The Polish Bulldozer – Towards a win-win-win for Poland, the EU and the European Commission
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Today the European Commission faces a momentous decision on Poland. It must turn to the European Court of Justice (ECJ) and ask for an unprecedented penalty payment from a government which is refusing to implement one of the most important ECJ judgements in the history of European integration.
On 15 July 2021 the ECJ issued a historic judgement. It concluded that the Polish disciplinary system for judges violated the EU treaties and that Polish judges have good reason to fear consequences if they issue judgements that displease the government.
Zbigniew Ziobro, the most powerful minister of justice in Europe, dismissed the ECJ judgement by bashing the judges: “We are dealing with a political verdict, issued upon the political order from the European Commission, at the basis of which lies the segregation of countries into better and worse.” Ziobro has made his goal very clear: he wants complete control over his country’s judiciary. In response to pressure from the European Commission he is now pushing for further dramatic changes to Polish courts, following his earlier bulldozer approach. Ziobro is also linking the debate on the rule of law in Poland with memories of Polish resistance to German aggression to discredit European institutions. In fact, it is Belgians, not Gemans, who play the leading roles in the current struggle over the rule of law. This is not surprising: it was in response to the tragic experiences of Europe in the early 20th century – war, invasion, occupation – that Belgian leaders embraced European integration based on the rule of law. Belgian leaders will not stand by today and watch the foundations of this phenomenal success story being destroyed by Ziobro and his allies. Nor should other Europeans.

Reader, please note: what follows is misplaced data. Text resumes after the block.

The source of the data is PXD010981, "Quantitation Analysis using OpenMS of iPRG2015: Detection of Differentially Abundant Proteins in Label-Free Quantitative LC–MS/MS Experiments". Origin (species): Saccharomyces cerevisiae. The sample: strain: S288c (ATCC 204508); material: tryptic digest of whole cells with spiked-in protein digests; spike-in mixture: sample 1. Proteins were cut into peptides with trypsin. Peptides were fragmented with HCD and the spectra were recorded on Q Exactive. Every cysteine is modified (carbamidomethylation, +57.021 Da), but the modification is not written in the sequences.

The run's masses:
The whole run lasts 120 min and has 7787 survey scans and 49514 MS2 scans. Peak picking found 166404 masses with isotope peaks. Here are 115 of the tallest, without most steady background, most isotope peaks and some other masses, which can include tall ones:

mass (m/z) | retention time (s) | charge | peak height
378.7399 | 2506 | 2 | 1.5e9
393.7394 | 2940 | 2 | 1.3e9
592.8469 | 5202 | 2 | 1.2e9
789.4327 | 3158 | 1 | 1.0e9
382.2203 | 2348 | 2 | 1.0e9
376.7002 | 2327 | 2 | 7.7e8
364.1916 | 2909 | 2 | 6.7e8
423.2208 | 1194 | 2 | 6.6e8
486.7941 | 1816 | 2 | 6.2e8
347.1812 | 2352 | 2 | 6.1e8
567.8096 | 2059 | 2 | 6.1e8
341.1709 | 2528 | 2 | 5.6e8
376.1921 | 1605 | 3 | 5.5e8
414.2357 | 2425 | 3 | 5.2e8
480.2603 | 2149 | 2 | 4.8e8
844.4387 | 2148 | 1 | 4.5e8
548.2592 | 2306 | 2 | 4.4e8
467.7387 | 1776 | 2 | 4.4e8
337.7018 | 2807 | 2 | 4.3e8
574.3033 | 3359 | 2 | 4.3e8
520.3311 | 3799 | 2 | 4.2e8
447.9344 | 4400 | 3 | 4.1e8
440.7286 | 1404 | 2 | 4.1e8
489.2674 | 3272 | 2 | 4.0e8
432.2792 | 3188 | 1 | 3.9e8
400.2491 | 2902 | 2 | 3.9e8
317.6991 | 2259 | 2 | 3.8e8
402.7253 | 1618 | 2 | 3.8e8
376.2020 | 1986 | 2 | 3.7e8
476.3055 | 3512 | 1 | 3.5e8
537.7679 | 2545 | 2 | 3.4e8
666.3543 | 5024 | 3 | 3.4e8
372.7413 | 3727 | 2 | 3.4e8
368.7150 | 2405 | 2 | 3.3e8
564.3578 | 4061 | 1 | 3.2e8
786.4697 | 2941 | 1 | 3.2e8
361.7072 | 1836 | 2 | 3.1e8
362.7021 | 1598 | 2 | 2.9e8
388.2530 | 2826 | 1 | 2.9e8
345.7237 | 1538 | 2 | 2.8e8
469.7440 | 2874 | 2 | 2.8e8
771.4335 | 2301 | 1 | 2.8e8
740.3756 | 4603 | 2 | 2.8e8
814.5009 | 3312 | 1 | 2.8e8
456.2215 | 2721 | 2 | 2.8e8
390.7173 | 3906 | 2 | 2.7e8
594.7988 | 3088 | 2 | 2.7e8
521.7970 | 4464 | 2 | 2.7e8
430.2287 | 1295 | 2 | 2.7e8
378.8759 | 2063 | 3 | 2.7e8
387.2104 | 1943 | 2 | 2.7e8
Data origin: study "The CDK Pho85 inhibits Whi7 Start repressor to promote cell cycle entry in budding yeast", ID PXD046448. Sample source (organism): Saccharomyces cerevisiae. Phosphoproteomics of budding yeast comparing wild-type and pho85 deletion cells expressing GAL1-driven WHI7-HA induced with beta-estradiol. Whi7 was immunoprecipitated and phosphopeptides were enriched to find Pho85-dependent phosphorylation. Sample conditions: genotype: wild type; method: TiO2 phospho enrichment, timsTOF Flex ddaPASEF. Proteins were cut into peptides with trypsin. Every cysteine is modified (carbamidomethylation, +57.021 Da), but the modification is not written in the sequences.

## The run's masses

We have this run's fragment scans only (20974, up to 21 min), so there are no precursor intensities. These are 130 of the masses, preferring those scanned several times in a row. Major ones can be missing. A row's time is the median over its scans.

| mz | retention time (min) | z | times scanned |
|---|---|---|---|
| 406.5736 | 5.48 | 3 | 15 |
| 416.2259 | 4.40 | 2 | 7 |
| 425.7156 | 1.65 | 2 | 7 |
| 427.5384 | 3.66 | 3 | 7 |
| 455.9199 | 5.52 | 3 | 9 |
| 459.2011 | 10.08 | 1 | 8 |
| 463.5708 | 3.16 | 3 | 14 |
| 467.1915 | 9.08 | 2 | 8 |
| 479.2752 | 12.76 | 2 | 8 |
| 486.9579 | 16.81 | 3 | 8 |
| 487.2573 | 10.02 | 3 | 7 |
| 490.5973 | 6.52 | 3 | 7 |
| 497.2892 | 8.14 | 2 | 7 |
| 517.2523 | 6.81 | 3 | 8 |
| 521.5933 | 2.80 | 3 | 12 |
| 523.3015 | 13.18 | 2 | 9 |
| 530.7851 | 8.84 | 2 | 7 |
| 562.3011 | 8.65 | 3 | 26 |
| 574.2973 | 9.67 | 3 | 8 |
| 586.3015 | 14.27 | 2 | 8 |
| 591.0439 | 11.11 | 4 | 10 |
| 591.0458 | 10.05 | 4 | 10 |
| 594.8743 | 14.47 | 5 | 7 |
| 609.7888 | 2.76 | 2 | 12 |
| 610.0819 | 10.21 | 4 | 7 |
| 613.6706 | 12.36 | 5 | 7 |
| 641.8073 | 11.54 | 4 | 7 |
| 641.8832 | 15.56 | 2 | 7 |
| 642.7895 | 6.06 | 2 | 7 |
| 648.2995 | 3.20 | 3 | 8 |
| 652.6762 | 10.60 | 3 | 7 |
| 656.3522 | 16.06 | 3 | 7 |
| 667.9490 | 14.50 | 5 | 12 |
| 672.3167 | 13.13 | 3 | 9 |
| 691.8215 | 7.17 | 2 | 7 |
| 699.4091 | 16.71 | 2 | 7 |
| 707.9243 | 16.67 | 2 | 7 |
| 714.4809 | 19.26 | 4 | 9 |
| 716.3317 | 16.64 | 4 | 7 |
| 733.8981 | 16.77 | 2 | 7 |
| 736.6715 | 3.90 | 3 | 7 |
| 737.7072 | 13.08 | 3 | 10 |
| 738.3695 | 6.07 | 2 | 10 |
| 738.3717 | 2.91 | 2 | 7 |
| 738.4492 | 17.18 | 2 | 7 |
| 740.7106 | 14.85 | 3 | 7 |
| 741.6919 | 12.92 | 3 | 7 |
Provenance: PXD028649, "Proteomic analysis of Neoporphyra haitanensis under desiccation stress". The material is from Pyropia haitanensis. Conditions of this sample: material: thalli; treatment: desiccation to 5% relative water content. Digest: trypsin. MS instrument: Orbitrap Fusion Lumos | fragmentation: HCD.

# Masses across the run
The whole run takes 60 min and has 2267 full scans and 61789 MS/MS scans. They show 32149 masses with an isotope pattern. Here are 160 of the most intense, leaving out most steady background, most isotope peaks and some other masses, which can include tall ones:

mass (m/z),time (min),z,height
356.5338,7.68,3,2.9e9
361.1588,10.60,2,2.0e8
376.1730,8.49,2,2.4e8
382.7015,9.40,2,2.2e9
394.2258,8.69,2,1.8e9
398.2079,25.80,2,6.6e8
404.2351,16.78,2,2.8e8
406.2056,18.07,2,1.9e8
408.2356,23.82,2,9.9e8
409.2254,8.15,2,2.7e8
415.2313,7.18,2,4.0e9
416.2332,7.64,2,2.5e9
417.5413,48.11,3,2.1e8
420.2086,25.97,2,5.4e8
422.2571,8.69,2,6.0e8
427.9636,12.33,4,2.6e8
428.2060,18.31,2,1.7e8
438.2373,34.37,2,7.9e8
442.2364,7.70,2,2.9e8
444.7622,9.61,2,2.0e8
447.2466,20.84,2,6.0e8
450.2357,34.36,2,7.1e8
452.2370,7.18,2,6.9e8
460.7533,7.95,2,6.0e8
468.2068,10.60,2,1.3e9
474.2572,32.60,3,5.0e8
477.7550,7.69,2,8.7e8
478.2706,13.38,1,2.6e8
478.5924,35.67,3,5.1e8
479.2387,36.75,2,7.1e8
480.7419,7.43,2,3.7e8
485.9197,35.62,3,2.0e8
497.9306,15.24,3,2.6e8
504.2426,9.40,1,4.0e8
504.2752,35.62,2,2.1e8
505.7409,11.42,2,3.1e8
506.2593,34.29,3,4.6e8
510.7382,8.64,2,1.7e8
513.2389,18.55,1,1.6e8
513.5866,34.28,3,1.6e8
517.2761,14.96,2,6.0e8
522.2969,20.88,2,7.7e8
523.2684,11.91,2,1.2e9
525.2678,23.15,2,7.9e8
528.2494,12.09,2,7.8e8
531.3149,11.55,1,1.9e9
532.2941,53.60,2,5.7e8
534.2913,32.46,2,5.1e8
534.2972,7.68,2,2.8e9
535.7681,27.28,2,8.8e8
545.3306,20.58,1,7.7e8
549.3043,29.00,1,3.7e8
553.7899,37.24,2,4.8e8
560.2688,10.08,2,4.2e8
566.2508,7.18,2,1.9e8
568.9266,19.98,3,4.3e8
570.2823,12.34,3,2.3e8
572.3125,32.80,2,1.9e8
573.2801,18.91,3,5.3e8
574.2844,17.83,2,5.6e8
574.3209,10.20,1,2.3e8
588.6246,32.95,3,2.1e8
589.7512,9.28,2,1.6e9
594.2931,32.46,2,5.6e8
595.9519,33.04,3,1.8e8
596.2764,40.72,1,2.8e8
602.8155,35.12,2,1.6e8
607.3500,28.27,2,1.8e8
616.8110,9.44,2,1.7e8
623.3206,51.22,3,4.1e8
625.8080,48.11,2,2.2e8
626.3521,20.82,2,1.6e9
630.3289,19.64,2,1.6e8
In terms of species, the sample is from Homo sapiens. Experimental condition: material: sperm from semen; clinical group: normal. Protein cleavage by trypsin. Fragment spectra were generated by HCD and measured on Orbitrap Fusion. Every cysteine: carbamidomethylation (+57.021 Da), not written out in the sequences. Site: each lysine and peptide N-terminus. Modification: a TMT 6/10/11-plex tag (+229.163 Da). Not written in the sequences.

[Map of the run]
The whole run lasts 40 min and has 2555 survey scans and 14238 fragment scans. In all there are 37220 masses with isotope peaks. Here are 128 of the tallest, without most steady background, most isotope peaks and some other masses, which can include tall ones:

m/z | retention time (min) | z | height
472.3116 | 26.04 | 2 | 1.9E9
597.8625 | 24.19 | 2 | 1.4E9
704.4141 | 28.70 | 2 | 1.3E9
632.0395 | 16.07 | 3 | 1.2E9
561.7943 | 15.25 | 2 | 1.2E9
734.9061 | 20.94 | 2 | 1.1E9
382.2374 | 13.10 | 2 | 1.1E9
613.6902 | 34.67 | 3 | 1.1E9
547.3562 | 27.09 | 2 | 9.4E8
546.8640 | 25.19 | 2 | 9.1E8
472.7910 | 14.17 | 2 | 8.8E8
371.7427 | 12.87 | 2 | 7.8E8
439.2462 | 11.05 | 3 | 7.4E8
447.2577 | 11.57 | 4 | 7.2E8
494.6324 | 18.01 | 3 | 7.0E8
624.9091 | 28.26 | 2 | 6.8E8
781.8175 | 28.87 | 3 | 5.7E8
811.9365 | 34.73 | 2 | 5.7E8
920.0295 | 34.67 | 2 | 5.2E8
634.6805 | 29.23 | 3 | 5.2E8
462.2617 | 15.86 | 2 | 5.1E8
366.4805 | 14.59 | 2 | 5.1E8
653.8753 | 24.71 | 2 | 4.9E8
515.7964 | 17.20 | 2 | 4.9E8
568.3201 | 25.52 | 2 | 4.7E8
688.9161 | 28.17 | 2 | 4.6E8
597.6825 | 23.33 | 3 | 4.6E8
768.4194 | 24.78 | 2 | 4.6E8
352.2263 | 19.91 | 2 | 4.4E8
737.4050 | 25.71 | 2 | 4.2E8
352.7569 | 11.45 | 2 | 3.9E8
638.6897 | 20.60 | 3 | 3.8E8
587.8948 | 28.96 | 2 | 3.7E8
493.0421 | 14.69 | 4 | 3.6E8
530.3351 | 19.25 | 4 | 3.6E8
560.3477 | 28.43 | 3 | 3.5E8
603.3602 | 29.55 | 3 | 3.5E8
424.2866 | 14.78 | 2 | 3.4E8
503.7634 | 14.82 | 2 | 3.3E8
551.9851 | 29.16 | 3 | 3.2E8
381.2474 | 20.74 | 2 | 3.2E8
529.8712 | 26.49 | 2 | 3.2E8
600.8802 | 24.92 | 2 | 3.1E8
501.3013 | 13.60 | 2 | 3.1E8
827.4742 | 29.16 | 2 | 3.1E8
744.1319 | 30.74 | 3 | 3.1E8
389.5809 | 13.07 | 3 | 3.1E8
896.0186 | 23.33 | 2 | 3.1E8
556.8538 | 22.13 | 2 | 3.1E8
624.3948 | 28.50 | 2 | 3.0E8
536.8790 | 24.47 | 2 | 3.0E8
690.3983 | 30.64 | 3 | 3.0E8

For the Commission to preserve the independence of Polish courts it must ask the ECJ now to declare that Poland has failed to fulfil its obligations to implement the 15 July judgement and to impose a penalty payment:
- It must go back to the European Court of Justice as soon as possible. It is vital to pre-empt further drastic changes damaging the Polish judiciary.
- The financial penalty must be high enough to ensure that Poland will implement the 15 July ECJ judgement. The Commission’s guidelines on this refer to “the need to ensure that the penalty itself is a deterrent to further infringements.” ESI proposes 1 percent of Polish GDP per year, which is around 5 billion Euro. This would be in line with current EU law.
- This would be even more likely to restore “effective legal protection” in Poland if the European Commission also explicitly links disbursements from its new Resilience and Recovery Facility (RRF) to implementation of ECJ judgements on the rule of law.
Ziobro has taken off his gloves. It is time for European institutions to prove that EU law and institutions are stronger than the chaos that he has already brought to his country’s courts.
Ziobro’s political masterstroke has been to get as far as he has while pursuing an agenda that most of his compatriots do not share. But therein lies his vulnerability. Surveys show that Ziobro’s agenda is far from popular. The European Commission should put a clear choice before pro-EU conservatives, without whom Ziobro cannot maintain his control: a choice between his radical agenda on the one hand and billions of Euros supporting Poland’s development on the other. By calling Ziobro’s bluff the European Commission and the ECJ not only save the rule of law in Poland and preserve the EU’s legal order but also break his spell over a shrinking radical minority.
This is a win-win-win scenario: A win for the rule of law in Poland. A win for the European legal order. A win for the people of Poland, as EU funding is disbursed, and for pro-EU Polish conservatives, fed up with Ziobro’s bulldozer tactics and concerned about his extraordinary power over courts and prosecutros. And a historic achievement for the von der Leyen Commission and the European Union.